If you were in an accident and the other driver was at fault, their insurance company is liable for paying for the injuries you sustained.
In addition to compensation for the physical injuries, you could also recover damages for the pain and suffering you endured in the aftermath of the accident. But you need the help of experienced personal injury lawyers in Tulsa to show you how to calculate the amount.
What is the Definition of Pain and Suffering Damages?
Pain and suffering describe the physical pain, mental anguish, and emotional distress you experience following an accident. For example, injuries to your spine could lead to ongoing daily pain that hinders you from living your routine life.
The more severe the effects of the injury on your lifestyle, the higher the settlement amount you may be entitled to in a lawsuit. Pain and suffering damages fall into two categories, namely economic and non-economic.
In Oklahoma, economic damages are those that comprise monetary harm and include:
- Emergency treatment
- Medical expenses
- Lost wages
- Lost earning capacity
- Physical therapy and rehabilitation costs
Non-economic damages entail non-monetary damages that impact your life and well-being after an accident. The following are the types of non-economic damages under Oklahoma Statutes:
- Loss of consortium, care, companionship, assistance, intimacy, protection, education, training, counsel, advice
- Mental anguish
- Emotional distress
- Disfigurement and scarring
- Any other intangible loss
Life can become very challenging after sustaining all these losses, so you should have skilled Christian car accident lawyers in Tulsa to help you pursue compensation. They have the knowledge and skills to evaluate the extent of your damages and calculate a fair compensation amount.
What Are the Methods of Calculating the Value of Non-Economic Damages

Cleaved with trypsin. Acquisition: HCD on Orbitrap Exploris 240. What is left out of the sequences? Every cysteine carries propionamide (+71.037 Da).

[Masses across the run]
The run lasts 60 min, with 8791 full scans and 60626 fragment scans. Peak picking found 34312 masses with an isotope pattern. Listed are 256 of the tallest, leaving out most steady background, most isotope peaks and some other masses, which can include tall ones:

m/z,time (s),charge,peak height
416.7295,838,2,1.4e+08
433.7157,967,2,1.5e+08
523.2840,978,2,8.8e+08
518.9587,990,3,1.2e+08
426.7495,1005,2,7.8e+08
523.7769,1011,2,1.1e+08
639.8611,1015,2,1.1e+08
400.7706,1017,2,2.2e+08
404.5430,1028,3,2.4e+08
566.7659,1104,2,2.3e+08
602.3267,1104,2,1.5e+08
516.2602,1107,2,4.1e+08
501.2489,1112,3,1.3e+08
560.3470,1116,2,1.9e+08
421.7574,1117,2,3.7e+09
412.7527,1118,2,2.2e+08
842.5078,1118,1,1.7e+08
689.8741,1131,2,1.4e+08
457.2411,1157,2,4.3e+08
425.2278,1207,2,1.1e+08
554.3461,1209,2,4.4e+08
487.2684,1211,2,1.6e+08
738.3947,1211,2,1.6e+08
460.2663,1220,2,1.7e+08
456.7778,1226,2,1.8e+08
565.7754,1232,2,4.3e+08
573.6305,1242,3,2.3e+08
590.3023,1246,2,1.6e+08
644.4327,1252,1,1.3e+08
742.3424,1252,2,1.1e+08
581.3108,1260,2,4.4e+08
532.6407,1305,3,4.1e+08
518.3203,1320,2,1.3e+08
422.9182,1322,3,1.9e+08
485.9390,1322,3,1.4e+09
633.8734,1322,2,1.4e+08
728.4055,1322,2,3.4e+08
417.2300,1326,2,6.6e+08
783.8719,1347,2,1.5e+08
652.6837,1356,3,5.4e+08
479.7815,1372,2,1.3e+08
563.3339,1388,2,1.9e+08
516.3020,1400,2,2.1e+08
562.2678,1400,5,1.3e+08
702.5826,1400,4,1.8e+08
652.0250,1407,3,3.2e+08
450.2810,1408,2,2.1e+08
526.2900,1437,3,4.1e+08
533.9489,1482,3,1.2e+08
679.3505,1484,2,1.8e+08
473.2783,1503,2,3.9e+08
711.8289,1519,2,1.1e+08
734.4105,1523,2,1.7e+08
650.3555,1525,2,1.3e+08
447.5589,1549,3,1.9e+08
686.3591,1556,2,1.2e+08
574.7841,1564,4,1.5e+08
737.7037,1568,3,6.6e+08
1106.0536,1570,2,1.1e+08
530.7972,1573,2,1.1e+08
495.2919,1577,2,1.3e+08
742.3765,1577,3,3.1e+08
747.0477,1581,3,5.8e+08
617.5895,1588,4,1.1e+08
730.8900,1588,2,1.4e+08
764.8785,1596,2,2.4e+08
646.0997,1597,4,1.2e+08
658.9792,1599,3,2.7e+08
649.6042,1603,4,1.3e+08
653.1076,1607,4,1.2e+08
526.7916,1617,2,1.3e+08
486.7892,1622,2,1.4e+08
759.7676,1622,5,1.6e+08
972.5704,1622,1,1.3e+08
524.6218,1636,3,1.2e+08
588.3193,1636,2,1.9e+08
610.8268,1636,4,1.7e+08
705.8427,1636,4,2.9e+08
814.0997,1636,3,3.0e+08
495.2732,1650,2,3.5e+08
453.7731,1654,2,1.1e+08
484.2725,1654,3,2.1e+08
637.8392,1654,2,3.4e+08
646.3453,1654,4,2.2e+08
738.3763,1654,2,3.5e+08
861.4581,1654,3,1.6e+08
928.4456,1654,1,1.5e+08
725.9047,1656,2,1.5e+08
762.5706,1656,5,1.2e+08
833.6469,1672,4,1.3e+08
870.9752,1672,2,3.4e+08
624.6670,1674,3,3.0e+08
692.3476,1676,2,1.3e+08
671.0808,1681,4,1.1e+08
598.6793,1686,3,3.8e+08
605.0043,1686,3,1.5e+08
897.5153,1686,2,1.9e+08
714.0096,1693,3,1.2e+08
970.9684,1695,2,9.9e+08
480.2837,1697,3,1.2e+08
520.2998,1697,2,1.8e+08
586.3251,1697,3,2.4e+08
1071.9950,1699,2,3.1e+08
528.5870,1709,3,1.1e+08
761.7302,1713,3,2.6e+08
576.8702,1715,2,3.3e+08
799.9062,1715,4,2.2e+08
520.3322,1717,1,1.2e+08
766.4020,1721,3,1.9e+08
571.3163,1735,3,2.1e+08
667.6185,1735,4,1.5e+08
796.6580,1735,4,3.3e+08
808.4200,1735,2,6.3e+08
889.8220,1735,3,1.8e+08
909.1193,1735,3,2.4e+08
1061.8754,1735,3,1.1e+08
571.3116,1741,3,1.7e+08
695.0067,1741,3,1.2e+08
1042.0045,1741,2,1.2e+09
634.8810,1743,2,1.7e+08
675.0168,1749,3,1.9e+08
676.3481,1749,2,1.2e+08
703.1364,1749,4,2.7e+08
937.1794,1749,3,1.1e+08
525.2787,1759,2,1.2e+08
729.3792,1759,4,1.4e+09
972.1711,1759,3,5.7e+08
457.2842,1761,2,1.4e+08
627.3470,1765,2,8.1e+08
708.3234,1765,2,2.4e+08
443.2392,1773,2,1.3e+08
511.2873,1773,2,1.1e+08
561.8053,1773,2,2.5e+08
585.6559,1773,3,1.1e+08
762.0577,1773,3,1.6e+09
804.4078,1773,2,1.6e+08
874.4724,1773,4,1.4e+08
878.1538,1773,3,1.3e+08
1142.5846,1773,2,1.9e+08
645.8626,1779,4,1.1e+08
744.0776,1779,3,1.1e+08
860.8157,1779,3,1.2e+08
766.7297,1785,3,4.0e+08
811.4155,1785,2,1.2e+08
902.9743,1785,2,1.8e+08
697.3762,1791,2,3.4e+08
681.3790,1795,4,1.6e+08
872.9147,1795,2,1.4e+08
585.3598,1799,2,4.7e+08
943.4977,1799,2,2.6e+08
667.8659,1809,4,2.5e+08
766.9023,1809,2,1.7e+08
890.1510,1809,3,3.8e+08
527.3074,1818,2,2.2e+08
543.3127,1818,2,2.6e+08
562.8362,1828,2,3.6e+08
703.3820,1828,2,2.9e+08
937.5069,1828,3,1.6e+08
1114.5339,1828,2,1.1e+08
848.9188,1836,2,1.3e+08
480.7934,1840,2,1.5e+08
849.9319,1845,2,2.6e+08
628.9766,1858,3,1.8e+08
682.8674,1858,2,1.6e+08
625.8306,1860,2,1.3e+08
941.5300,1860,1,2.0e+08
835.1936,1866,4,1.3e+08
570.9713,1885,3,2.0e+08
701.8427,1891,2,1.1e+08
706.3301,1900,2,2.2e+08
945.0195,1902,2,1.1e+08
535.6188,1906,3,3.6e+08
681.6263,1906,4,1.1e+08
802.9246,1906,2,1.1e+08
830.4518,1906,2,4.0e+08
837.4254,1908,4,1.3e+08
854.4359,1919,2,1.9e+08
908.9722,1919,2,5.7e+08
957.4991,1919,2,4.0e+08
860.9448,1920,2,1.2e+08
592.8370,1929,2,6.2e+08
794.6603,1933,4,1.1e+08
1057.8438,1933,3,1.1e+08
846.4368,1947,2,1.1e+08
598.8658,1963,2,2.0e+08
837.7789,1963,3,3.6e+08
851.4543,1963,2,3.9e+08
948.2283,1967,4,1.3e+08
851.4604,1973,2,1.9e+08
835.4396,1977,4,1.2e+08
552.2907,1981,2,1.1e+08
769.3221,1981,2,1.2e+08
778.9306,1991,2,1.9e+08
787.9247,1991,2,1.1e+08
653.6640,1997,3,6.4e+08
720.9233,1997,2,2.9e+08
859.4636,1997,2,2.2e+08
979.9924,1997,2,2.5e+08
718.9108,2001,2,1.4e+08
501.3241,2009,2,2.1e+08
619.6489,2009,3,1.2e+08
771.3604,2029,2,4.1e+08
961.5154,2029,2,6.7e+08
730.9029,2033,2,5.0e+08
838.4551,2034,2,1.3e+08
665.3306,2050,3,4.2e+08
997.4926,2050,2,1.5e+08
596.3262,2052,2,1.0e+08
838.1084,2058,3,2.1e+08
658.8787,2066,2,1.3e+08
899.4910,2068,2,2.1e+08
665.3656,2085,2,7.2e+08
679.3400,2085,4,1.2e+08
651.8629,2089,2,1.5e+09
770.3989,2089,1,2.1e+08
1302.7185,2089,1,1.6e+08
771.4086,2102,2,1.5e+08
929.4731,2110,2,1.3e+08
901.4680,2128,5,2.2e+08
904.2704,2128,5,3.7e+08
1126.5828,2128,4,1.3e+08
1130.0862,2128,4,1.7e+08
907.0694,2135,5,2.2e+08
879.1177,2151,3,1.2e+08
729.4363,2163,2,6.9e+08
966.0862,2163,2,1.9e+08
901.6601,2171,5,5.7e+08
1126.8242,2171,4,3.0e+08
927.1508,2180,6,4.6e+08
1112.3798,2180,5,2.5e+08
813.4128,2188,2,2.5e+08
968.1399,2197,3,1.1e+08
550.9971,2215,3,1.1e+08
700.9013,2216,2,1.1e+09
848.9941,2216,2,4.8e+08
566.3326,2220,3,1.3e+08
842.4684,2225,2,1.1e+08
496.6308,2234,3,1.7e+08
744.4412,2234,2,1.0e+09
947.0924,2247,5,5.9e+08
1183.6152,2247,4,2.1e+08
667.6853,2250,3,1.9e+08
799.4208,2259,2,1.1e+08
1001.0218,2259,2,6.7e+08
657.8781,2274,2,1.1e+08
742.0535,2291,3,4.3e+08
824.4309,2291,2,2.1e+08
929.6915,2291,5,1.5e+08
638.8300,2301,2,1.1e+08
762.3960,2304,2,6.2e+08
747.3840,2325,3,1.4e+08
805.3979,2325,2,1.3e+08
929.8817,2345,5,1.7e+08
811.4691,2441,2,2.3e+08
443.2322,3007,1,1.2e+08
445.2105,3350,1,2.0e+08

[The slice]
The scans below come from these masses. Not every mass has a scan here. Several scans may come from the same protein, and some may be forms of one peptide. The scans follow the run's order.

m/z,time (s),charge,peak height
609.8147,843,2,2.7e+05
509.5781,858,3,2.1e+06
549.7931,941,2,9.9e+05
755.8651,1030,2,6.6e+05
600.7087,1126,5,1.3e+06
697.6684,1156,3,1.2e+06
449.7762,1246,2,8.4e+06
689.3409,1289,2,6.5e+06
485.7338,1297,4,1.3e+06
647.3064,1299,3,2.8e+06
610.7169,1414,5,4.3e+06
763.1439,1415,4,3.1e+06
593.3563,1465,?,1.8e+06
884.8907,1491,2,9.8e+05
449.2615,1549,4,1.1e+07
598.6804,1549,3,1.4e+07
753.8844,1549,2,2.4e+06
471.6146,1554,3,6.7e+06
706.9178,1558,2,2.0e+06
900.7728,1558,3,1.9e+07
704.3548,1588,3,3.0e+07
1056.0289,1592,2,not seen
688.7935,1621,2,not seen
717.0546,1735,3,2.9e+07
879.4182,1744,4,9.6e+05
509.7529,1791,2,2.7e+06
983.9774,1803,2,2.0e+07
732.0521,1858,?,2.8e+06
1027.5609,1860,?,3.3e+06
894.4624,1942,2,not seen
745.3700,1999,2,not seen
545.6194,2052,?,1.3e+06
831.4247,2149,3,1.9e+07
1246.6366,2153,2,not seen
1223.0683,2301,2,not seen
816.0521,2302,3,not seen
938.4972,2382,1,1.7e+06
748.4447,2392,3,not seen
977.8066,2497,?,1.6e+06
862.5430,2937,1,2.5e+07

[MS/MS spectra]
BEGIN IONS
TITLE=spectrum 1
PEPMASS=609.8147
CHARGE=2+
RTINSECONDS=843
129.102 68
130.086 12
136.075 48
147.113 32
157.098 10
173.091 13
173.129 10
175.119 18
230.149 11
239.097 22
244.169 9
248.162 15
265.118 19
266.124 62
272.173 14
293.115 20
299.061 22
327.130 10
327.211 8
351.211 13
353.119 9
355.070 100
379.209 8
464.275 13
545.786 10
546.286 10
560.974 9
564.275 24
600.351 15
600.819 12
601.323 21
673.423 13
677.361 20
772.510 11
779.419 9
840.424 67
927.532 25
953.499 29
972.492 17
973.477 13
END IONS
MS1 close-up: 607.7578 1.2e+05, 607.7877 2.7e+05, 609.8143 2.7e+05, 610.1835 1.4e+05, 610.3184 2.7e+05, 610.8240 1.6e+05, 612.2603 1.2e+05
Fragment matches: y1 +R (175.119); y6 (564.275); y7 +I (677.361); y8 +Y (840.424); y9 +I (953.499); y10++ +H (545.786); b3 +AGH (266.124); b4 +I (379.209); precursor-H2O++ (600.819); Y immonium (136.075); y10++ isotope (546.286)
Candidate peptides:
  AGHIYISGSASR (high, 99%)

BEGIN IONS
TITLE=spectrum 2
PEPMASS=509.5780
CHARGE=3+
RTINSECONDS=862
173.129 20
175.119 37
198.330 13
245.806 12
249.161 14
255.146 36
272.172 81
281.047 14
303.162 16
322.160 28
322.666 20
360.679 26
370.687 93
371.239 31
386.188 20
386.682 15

Calculating the value of economic damages is easy because it sums up the total financial losses. Your Christian car accident lawyers in Tulsa will gather all your medical bills, receipts, invoices, and evidence of loss of income to determine the value of your economic damages.
However, calculating the value of non-economic damages is complex. That’s because a person’s pain and suffering are subjective, even if they sustain the same injuries as someone else in the accident. Besides, there are no bills, receipts, or invoices to place a value on the pain and suffering damages.
There’s also no formula to calculate pain and suffering, but Tulsa Christian personal injury attorneys consider various factors to place a value on the damages.
Factors That Impact the Value of Pain and Suffering Damages
Factors that can increase the amount you can recover in pain and suffering damages include the following:
- Higher values for financial losses
- Longer recovery periods
- Disfigurement or scarring
- Sustaining catastrophic injuries or permanent disabilities
- The extent of the injuries
- Higher pain levels associated with a specific injury or condition
- Inability to return to work